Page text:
The Walking Dead is finally over, after biting off more than it can chew | CNN

Editor’s note: The following contains spoilers about “The Walking Dead” series finale, “Rest in Peace,” which premieres November 20.



CNN

Forgive AMC, at least a little, for almost drunkenly celebrating “The Walking Dead” in its heyday by feeding the audience as much zombie drama-related content as possible. However, with the series finally coming to an end, after 11 long seasons, it seems clear that the network and the producers are greedy for more than they can chew.

The final season continued an overarching plot, as the powerful group of core characters sought to escape the forces of society known as the Commonwealth. At the same time, they seem to be working with their hands tied behind their backs, given the already announced pop-up ideas that need to be inculcated, nurtured, and promoted.

Watching the finale, it was pretty clear that the “end” of the main show isn’t really meant to be the end of anything; Instead, the 90-minute finale was punctuated by promotions for the upcoming spin-off series – “Dead City”, “Rick & Michonne” and “Daryl Dixon” – removing more of the suspense away from what happened.

What did that leave in terms of the episode, titled “Rest in Peace?” A cathartic outcome for Pamela Milton (Laila Robbins), the amoral leader of the Commonwealth, with Mercer’s (Michael James Shaw) assistance in her impeachment. Some sobering losses, offering a reminder that in this dystopian world there is seldom any gain without sacrifice. And a one year jump into the future, Hope offers a greater normal return, with Ezekiel (Khary Payton) and Mercer taking over.

It was the smaller moments that really stood out. Chaotic sequence in the hospital. Rosita (Christian Serratos) briefly transforms into a superhero. A sweet exchange between Negan (Jeffrey Dean Morgan) and Maggie (Lauren Cohan), with a heartfelt apology for what he took from her. Daryl (Norman Reedus) says goodbye to Carol (Melissa McBride) before walking away on his own assignment to star in another show.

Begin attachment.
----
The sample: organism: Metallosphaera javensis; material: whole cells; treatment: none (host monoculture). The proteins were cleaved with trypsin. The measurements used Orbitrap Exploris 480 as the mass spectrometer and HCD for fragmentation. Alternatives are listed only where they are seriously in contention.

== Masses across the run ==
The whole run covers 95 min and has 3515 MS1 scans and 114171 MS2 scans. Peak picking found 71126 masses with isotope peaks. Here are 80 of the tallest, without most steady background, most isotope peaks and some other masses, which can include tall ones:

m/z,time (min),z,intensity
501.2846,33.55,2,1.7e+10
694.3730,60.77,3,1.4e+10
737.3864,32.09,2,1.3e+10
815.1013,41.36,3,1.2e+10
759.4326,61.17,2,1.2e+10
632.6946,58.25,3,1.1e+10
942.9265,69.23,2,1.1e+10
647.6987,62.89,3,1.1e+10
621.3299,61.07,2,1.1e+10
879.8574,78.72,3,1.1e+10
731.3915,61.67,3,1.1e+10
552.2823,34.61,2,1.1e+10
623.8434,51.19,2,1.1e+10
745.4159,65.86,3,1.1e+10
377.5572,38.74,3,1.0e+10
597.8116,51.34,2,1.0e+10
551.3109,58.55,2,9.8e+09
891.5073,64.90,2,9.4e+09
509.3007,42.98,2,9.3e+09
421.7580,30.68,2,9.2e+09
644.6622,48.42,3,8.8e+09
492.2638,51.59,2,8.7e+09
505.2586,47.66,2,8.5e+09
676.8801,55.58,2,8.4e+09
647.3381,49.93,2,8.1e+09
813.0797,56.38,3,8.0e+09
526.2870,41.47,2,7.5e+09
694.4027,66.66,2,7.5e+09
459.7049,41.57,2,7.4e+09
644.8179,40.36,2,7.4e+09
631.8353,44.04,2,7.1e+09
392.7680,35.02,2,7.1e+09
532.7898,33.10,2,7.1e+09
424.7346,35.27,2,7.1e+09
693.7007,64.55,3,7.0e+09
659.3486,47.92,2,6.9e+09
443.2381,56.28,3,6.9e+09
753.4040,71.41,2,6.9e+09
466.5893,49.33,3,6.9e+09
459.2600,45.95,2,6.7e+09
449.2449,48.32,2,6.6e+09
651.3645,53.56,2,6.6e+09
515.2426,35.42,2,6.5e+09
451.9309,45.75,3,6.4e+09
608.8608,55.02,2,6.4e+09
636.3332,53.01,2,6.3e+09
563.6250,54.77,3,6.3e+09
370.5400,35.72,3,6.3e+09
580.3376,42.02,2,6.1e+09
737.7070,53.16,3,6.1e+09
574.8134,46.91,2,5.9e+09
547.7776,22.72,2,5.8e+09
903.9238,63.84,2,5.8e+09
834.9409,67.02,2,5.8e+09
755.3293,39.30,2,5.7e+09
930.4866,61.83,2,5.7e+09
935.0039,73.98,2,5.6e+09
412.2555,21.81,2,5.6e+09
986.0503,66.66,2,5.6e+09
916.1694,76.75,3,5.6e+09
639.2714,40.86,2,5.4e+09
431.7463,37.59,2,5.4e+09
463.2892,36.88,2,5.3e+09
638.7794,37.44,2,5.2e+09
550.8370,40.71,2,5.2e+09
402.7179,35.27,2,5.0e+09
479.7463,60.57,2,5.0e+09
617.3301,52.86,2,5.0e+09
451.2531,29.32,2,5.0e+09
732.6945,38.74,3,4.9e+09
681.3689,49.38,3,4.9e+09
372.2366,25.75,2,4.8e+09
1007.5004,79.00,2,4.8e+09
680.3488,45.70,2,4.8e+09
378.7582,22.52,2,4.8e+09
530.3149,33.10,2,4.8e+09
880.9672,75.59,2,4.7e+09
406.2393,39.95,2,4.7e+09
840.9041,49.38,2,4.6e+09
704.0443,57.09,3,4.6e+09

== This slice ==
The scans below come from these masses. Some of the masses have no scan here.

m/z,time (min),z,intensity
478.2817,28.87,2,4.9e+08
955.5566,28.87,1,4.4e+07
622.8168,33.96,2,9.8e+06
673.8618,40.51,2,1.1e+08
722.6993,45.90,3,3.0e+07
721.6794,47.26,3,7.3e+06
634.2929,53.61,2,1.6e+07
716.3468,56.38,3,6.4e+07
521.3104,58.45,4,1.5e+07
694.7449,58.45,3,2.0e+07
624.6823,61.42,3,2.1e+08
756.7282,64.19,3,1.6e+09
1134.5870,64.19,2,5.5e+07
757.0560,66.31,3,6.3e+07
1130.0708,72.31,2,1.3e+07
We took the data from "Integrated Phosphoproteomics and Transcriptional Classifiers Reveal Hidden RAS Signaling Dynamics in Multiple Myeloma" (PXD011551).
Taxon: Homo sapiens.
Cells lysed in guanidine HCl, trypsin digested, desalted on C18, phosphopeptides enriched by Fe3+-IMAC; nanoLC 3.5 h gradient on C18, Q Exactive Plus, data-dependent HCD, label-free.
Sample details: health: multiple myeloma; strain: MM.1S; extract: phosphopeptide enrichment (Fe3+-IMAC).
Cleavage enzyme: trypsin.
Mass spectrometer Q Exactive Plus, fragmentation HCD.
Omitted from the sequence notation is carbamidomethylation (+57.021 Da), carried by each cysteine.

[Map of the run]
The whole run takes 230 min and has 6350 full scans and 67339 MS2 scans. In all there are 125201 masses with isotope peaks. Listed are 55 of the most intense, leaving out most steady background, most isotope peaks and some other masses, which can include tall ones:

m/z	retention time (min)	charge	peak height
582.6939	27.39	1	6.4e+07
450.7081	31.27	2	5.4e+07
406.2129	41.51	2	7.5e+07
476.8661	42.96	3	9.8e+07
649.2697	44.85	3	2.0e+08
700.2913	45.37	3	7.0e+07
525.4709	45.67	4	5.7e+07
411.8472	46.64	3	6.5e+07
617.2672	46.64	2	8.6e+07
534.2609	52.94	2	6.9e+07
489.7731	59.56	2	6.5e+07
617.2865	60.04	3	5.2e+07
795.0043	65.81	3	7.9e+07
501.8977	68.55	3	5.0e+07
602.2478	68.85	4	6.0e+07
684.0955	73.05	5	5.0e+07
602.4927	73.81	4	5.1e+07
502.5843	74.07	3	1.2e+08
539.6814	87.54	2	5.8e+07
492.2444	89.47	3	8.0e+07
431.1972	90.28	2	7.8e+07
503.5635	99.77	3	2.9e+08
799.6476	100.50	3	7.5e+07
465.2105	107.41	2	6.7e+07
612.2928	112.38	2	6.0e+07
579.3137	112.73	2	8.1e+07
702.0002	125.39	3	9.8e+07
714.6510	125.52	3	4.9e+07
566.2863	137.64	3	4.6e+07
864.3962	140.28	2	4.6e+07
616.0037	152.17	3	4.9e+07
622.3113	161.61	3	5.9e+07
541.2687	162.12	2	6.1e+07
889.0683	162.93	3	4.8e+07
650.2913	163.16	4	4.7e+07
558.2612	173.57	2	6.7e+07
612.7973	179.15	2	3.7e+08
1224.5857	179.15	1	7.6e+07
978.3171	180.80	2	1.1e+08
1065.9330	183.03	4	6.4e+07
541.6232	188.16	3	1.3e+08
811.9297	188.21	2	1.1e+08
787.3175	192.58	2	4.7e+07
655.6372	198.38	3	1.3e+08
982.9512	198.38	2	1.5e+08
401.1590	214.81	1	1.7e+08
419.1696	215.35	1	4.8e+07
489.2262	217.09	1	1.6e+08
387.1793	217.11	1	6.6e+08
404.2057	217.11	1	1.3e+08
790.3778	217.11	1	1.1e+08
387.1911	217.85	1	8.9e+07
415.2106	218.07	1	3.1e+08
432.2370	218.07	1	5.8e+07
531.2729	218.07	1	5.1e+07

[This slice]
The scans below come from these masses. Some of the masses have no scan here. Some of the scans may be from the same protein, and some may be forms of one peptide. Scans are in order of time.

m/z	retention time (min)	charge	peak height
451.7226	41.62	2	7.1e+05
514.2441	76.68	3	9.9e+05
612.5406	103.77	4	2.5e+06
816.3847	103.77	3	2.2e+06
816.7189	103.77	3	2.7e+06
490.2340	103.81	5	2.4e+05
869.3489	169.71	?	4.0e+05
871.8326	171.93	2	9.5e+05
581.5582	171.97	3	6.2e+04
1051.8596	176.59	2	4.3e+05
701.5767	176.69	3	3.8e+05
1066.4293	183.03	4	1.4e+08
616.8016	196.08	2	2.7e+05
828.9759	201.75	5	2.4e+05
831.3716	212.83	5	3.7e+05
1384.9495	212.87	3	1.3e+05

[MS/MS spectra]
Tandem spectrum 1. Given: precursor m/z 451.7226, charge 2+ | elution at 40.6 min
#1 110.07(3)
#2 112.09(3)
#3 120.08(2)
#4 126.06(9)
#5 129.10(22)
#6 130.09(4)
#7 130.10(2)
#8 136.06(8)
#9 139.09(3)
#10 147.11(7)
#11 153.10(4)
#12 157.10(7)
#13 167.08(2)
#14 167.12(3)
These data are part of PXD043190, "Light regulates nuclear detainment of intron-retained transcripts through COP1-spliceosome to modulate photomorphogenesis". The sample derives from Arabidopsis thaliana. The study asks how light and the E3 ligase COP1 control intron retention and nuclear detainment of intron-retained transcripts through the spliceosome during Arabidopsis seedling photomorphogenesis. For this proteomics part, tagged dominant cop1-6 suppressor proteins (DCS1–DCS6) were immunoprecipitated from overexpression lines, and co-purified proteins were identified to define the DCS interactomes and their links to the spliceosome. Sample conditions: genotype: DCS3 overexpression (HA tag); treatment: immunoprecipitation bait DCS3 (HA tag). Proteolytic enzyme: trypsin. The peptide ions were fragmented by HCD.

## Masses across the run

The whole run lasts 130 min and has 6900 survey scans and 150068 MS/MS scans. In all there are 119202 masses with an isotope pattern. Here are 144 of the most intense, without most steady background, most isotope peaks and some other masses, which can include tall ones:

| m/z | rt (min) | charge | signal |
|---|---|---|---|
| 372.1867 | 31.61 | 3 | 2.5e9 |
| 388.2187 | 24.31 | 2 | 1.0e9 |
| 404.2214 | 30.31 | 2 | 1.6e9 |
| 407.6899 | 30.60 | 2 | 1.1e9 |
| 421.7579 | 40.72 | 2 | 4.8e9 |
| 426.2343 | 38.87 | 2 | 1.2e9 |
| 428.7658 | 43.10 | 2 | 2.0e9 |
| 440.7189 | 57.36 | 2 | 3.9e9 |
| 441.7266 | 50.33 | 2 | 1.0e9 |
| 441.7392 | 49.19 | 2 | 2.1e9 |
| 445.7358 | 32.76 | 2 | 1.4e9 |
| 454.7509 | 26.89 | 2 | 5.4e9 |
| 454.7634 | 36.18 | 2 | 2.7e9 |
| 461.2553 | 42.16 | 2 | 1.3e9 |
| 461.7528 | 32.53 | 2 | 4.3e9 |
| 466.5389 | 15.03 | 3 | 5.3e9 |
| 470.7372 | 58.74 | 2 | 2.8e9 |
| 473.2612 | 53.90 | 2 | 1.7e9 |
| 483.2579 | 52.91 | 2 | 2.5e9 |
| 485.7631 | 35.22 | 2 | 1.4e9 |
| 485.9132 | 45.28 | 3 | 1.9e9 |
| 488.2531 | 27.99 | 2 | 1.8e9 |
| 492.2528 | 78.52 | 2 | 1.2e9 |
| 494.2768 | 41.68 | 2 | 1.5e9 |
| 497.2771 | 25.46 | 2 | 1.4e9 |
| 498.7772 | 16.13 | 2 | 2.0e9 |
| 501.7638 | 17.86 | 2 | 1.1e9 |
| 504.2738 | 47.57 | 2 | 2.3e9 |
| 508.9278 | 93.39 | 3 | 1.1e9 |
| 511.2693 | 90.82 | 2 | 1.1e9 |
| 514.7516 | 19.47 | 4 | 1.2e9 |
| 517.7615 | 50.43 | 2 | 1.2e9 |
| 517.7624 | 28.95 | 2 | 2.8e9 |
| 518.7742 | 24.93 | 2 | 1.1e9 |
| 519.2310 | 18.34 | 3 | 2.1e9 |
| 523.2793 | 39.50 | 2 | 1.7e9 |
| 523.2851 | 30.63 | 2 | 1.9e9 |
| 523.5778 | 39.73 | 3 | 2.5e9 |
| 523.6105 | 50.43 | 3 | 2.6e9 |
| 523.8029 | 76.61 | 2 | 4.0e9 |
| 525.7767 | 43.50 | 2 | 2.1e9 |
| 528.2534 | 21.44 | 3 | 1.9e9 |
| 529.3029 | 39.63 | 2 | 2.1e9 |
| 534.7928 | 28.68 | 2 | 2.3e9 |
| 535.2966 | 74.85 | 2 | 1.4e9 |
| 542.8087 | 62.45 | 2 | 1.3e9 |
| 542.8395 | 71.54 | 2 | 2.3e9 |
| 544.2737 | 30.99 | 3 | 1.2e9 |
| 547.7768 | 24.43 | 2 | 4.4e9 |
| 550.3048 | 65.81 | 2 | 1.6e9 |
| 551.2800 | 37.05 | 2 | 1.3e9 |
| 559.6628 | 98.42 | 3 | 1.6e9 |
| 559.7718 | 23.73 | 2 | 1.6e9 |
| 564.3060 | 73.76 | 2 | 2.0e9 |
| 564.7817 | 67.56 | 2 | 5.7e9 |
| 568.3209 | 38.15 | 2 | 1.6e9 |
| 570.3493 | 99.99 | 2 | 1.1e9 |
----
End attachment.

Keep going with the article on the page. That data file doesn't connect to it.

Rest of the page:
In its early seasons, The Walking Dead excelled in part because of its unpredictability, as the montage of dead characters reminded the audience. Impressively, the series has continued to reload with new players as well as new threats.

However, the departure of Rick Grimes, played by Andrew Lincoln, in 2018 turns out in hindsight to be a pivotal moment, not only striking a creative blow for the show, but signaling the sleight of hand involved in trying to exalt it as a common good.

You see, Rick didn’t die, he just left, with the promise that he’d return in a series of movies. Those plans later turned into a limited series, but the feeling that “The Walking Dead” was no longer a priority in AMC’s “Dead” universe was well established.

AMC has also become massively infatuated with brand expansion, offering “Fear the Walking Dead,” followed by “The Walking Dead: World Beyond” — essentially a teen-focused version of the show — and most recently the anthology series “Tales of the Walking” in the offing. God.”

During that period, the consumption patterns of the public changed, even if the zombie’s appetite did not. As people move away from watching linear television and watch more via streaming services, the societal aspects of watching the show each week and finding out who lives or dies have diminished, a trend fueled by AMC’s decision to make episodes available early to subscribers streaming on AMC+.

After announcing plans to end the main show more than two years ago with three eight-episode arcs, these moves perhaps make sense as business decisions, but they’re hard to justify as creative choices.

Executive producer Angela Kang told Entertainment Weekly that the series, like the comic, could not end in a definitive way, calling it “a zombie story that never ends”. On “Talking Dead,” the talk show dedicated to the series, Kang said, “We’ve tried to give everyone a moment in the sun.”

But even with those limits, it’s hard to get excited about a “finale” with a bit of closure. Television is always hungry for another hit, and at its height “The Walking Dead” was a supernova. But AMC has turned the franchise into a different kind of zombie, marching forward even when life was largely depleted.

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